Sunday, October 30, 2016

6 Things that Go Boo in the Night for Association Execs

Okay, it’s Halloween and time to think about scary topics.

Here are six things that can spook association executives.
  1. A key employs embezzles association funds.  Always my biggest fear ... both as an association exec and as an AMC owner. And, despite warnings, we’re seeing far too much embezzlement in associations and nonprofits. We saw another case “pop up” here in Southwest Florida. What are boards thinking? Too many boards don’t seem to care about policies or procedures. Trust but verify! When I owned an AMC, I contracted with a certified fraud examiner to establish financial systems (yes, checks and balances) to reassure myself and our clients that their funds were safe and well managed?
  2. A volunteer president dies in office.   It happens. At one association I managed, one of our executive committee members died unexpectedly. Another’s president died soon after being elected. Do you think ahead and build contingency plans? Do you include this in a crisis communications plan? How do you inform your boards? Your staff? Plan ahead now and hope you never need it!
  3. A competing association starts in your space.   It has happened in several professions/industries. It could be organized as a for-profit company! It often begins when a company starts a conference or trade show that leads to an organization. It could start from a website or blog. An example is the Veterinary Information Network which calls itself “the oldest and largest online medical information service devoted to veterinary medicine.” Well, what happened to the American Veterinary Medicine Association and its role? It could happen to you so be prepared, scan your environment so you are not surprised.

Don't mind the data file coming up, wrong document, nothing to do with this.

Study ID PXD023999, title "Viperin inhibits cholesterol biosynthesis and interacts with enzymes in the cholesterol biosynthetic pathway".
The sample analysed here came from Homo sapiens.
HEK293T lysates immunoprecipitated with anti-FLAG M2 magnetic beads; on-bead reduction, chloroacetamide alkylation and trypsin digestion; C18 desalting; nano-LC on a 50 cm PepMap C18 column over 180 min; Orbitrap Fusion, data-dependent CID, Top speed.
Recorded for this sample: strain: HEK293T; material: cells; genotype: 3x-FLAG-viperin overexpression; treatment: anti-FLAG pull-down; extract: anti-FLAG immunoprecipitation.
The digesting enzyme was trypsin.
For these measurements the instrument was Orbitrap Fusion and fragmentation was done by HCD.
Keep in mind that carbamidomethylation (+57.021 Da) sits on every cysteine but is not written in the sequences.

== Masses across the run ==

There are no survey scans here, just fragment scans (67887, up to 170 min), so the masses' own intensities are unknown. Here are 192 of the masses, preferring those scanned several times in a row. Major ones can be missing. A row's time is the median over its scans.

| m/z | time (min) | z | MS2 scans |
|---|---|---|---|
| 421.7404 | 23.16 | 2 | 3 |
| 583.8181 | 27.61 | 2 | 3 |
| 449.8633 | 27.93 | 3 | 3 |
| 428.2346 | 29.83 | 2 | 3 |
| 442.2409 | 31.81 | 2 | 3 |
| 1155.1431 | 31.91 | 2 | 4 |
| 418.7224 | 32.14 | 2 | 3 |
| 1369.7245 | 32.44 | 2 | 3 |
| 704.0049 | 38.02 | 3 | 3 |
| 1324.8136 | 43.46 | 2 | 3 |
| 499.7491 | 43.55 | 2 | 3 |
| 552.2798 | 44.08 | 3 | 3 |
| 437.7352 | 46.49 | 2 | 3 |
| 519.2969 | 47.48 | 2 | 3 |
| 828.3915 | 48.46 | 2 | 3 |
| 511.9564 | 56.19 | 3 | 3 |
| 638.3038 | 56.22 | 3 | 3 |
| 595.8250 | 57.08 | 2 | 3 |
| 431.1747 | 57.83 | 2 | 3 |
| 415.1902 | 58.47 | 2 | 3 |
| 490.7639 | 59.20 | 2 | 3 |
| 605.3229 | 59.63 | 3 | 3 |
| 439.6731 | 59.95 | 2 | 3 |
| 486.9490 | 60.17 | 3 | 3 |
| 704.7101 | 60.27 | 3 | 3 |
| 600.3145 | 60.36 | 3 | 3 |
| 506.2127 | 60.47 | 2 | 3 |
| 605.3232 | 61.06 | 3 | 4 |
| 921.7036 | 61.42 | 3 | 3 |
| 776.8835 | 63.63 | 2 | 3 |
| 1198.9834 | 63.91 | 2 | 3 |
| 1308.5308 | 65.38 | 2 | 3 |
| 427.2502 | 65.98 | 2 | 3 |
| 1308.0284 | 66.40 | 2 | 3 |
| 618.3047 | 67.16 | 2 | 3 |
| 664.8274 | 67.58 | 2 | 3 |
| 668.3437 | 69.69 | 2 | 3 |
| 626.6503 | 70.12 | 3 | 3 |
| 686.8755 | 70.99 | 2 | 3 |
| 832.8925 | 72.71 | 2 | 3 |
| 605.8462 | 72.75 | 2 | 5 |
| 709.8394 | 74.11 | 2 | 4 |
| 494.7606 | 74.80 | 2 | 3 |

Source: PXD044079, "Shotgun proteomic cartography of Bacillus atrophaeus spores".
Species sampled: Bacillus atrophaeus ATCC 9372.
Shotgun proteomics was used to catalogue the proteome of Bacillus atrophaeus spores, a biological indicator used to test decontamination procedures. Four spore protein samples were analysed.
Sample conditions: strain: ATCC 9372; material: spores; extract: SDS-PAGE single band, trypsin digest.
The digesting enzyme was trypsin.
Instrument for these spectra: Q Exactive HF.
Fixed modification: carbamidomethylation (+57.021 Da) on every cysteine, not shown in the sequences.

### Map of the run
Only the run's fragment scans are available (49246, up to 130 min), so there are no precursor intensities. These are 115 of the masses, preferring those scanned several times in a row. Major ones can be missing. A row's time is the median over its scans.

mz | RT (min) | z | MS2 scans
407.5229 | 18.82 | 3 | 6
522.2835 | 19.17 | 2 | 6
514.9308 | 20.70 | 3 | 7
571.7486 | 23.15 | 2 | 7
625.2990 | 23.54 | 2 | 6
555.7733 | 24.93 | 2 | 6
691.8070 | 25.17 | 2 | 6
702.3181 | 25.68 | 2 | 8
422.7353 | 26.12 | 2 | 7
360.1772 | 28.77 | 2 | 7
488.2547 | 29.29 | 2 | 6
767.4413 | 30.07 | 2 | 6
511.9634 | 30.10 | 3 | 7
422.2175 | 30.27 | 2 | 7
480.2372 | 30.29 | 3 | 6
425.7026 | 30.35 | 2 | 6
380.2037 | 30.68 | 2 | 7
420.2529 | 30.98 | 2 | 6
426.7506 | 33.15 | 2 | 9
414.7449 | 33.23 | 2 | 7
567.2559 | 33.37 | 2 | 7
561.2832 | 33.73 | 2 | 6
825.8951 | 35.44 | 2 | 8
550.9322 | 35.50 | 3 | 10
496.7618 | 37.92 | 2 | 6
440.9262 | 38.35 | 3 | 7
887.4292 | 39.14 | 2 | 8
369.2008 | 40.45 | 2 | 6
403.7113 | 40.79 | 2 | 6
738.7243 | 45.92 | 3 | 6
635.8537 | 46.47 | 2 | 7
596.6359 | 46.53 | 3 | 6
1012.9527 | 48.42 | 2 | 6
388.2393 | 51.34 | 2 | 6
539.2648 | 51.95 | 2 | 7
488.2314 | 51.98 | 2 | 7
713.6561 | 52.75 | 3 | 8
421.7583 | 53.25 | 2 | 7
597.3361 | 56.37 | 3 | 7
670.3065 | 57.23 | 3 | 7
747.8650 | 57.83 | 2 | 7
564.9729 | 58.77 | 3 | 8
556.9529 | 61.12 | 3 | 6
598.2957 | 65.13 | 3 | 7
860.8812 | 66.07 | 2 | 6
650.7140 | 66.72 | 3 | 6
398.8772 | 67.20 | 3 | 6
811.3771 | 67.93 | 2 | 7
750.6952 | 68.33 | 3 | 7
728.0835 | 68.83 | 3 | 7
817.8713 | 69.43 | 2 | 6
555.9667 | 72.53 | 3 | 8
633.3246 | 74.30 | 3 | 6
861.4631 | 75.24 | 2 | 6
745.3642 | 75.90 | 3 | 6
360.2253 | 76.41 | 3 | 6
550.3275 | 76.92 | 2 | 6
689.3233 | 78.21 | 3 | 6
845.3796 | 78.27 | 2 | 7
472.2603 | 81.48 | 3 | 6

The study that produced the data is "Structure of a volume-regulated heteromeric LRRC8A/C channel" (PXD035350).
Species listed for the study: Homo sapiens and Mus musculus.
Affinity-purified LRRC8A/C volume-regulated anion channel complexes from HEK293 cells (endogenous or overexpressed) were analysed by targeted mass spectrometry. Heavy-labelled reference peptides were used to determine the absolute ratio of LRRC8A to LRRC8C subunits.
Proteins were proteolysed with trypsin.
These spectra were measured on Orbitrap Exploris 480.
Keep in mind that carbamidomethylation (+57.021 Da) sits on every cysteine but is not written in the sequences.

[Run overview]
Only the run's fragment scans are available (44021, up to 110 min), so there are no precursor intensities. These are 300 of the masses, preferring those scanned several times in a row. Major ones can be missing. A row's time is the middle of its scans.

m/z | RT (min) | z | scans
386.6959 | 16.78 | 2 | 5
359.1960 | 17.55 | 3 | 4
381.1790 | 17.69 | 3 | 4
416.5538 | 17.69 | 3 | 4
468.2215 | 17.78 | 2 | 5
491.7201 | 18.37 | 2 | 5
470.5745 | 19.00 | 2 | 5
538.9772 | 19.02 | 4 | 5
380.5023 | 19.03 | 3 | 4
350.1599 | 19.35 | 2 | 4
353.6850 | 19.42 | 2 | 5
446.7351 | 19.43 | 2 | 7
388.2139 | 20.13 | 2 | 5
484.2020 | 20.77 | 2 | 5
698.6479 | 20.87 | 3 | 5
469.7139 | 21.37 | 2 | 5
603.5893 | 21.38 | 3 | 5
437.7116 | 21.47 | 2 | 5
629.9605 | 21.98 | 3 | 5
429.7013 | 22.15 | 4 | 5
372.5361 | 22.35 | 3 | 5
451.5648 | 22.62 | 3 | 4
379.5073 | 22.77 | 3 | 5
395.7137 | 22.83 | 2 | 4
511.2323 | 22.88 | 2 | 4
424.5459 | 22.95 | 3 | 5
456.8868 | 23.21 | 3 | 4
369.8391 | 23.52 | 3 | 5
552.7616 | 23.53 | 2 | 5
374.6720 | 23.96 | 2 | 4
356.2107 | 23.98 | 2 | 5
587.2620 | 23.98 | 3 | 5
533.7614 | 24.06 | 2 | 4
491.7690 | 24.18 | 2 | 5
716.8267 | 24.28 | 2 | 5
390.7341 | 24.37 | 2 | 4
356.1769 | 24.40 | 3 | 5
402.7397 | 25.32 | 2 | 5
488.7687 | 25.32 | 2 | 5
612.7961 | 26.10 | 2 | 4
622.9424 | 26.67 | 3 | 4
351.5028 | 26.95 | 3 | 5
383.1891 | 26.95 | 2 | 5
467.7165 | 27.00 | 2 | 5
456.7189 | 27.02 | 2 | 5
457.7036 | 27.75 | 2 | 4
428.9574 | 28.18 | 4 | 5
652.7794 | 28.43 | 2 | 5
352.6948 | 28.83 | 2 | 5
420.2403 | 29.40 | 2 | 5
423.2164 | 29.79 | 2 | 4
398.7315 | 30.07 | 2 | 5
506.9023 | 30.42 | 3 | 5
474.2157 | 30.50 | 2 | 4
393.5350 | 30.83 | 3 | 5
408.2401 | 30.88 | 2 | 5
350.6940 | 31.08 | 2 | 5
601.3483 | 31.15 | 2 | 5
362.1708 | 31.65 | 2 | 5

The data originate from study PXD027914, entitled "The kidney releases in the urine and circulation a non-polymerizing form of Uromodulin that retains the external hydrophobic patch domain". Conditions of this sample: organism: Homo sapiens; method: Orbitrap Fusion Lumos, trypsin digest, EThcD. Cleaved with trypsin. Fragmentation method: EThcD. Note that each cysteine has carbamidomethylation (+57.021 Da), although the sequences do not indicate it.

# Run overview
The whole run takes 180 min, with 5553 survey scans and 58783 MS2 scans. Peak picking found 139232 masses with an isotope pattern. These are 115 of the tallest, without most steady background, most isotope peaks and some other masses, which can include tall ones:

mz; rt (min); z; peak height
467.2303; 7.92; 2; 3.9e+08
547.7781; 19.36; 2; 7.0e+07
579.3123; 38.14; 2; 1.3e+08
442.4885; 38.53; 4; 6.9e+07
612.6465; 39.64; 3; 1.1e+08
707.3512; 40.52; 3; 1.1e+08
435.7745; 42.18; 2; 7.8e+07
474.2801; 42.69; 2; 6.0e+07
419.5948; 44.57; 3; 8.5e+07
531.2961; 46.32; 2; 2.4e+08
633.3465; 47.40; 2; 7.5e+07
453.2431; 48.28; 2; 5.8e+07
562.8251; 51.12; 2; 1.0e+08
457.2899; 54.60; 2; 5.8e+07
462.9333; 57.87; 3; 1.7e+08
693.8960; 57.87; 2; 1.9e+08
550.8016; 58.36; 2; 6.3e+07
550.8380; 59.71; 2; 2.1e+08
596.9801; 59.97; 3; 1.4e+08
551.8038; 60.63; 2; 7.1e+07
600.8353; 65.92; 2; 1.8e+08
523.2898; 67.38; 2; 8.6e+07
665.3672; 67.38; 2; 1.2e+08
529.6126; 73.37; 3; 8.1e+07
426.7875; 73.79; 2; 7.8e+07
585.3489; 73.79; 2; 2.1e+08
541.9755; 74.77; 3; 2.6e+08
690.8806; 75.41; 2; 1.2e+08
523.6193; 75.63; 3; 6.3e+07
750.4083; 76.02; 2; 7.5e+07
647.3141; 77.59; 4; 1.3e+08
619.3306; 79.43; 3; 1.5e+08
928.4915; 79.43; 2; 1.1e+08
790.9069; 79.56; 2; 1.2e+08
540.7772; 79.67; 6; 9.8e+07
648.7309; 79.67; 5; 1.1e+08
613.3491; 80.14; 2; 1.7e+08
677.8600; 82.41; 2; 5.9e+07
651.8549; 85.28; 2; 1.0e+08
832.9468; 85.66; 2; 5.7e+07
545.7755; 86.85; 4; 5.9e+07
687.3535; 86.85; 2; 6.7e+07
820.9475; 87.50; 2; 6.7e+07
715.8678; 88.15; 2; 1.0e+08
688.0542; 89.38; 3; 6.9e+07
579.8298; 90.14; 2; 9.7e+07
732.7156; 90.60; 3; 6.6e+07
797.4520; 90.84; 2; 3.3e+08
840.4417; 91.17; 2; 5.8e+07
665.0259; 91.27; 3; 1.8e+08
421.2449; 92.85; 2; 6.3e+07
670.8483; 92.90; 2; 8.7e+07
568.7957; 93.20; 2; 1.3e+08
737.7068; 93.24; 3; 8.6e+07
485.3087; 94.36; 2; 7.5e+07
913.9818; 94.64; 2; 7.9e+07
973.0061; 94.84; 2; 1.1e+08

4. You get hacked or a natural disaster hits.    In the “good old days,” we only needed to worry about a power surge knocking out the phone system and computer network. Now, hacking data is prevalent. Are you prepared with backup systems if you get hacked? What if the hacker gets personal data of your members? Or, instead of hacking, perhaps a tornado, hurricane, earthquake or zika virus (or other epidemic) hits an area where you are scheduled to hold your big annual conference? Are you prepared? Do you have proper insurance conference? Does your crisis communications plan include contacting your attendees and/or members?
  5. A key employ leaves with minimal notice or death.  My chief financial officer gave us two weeks notice. Shock waves. Losing a key position. An AMC owner once shared that a key executive died in an accident on the way to an association meeting. Tragic. Do you have contingency plans? I used to keep a resume file for staff prospects. I networked a lot to develop a talent pool to draw on. In the case of the CFO, I reached out to our outside CPAs and attorneys to seek candidates and to help “vet” prospects. What are you doing?
  6. Your biggest member resigns.   This applies mostly to trade associations where companies – not individuals – belong to the association. Almost all trade associations are composed of a diverse membership. I’ve seen somewhere the “big guys” say the association is run by the “little guys” and vice versa! Sometimes, one of the larger members doesn’t like the policy direction the organization has taken and threatens to cancel its membership (which might be 20% to 25% of the total revenue). My AMC managed a trade association where two of its members convinced the board to dissolve the association and become a “council” of a much larger (and more expensive association. Since that move, several of the members have resigned from the new council and are talking about re-forming the former association. Association execs need to be prepared. You need to recognize that “all members are equal but some are likely to be more equal than others!”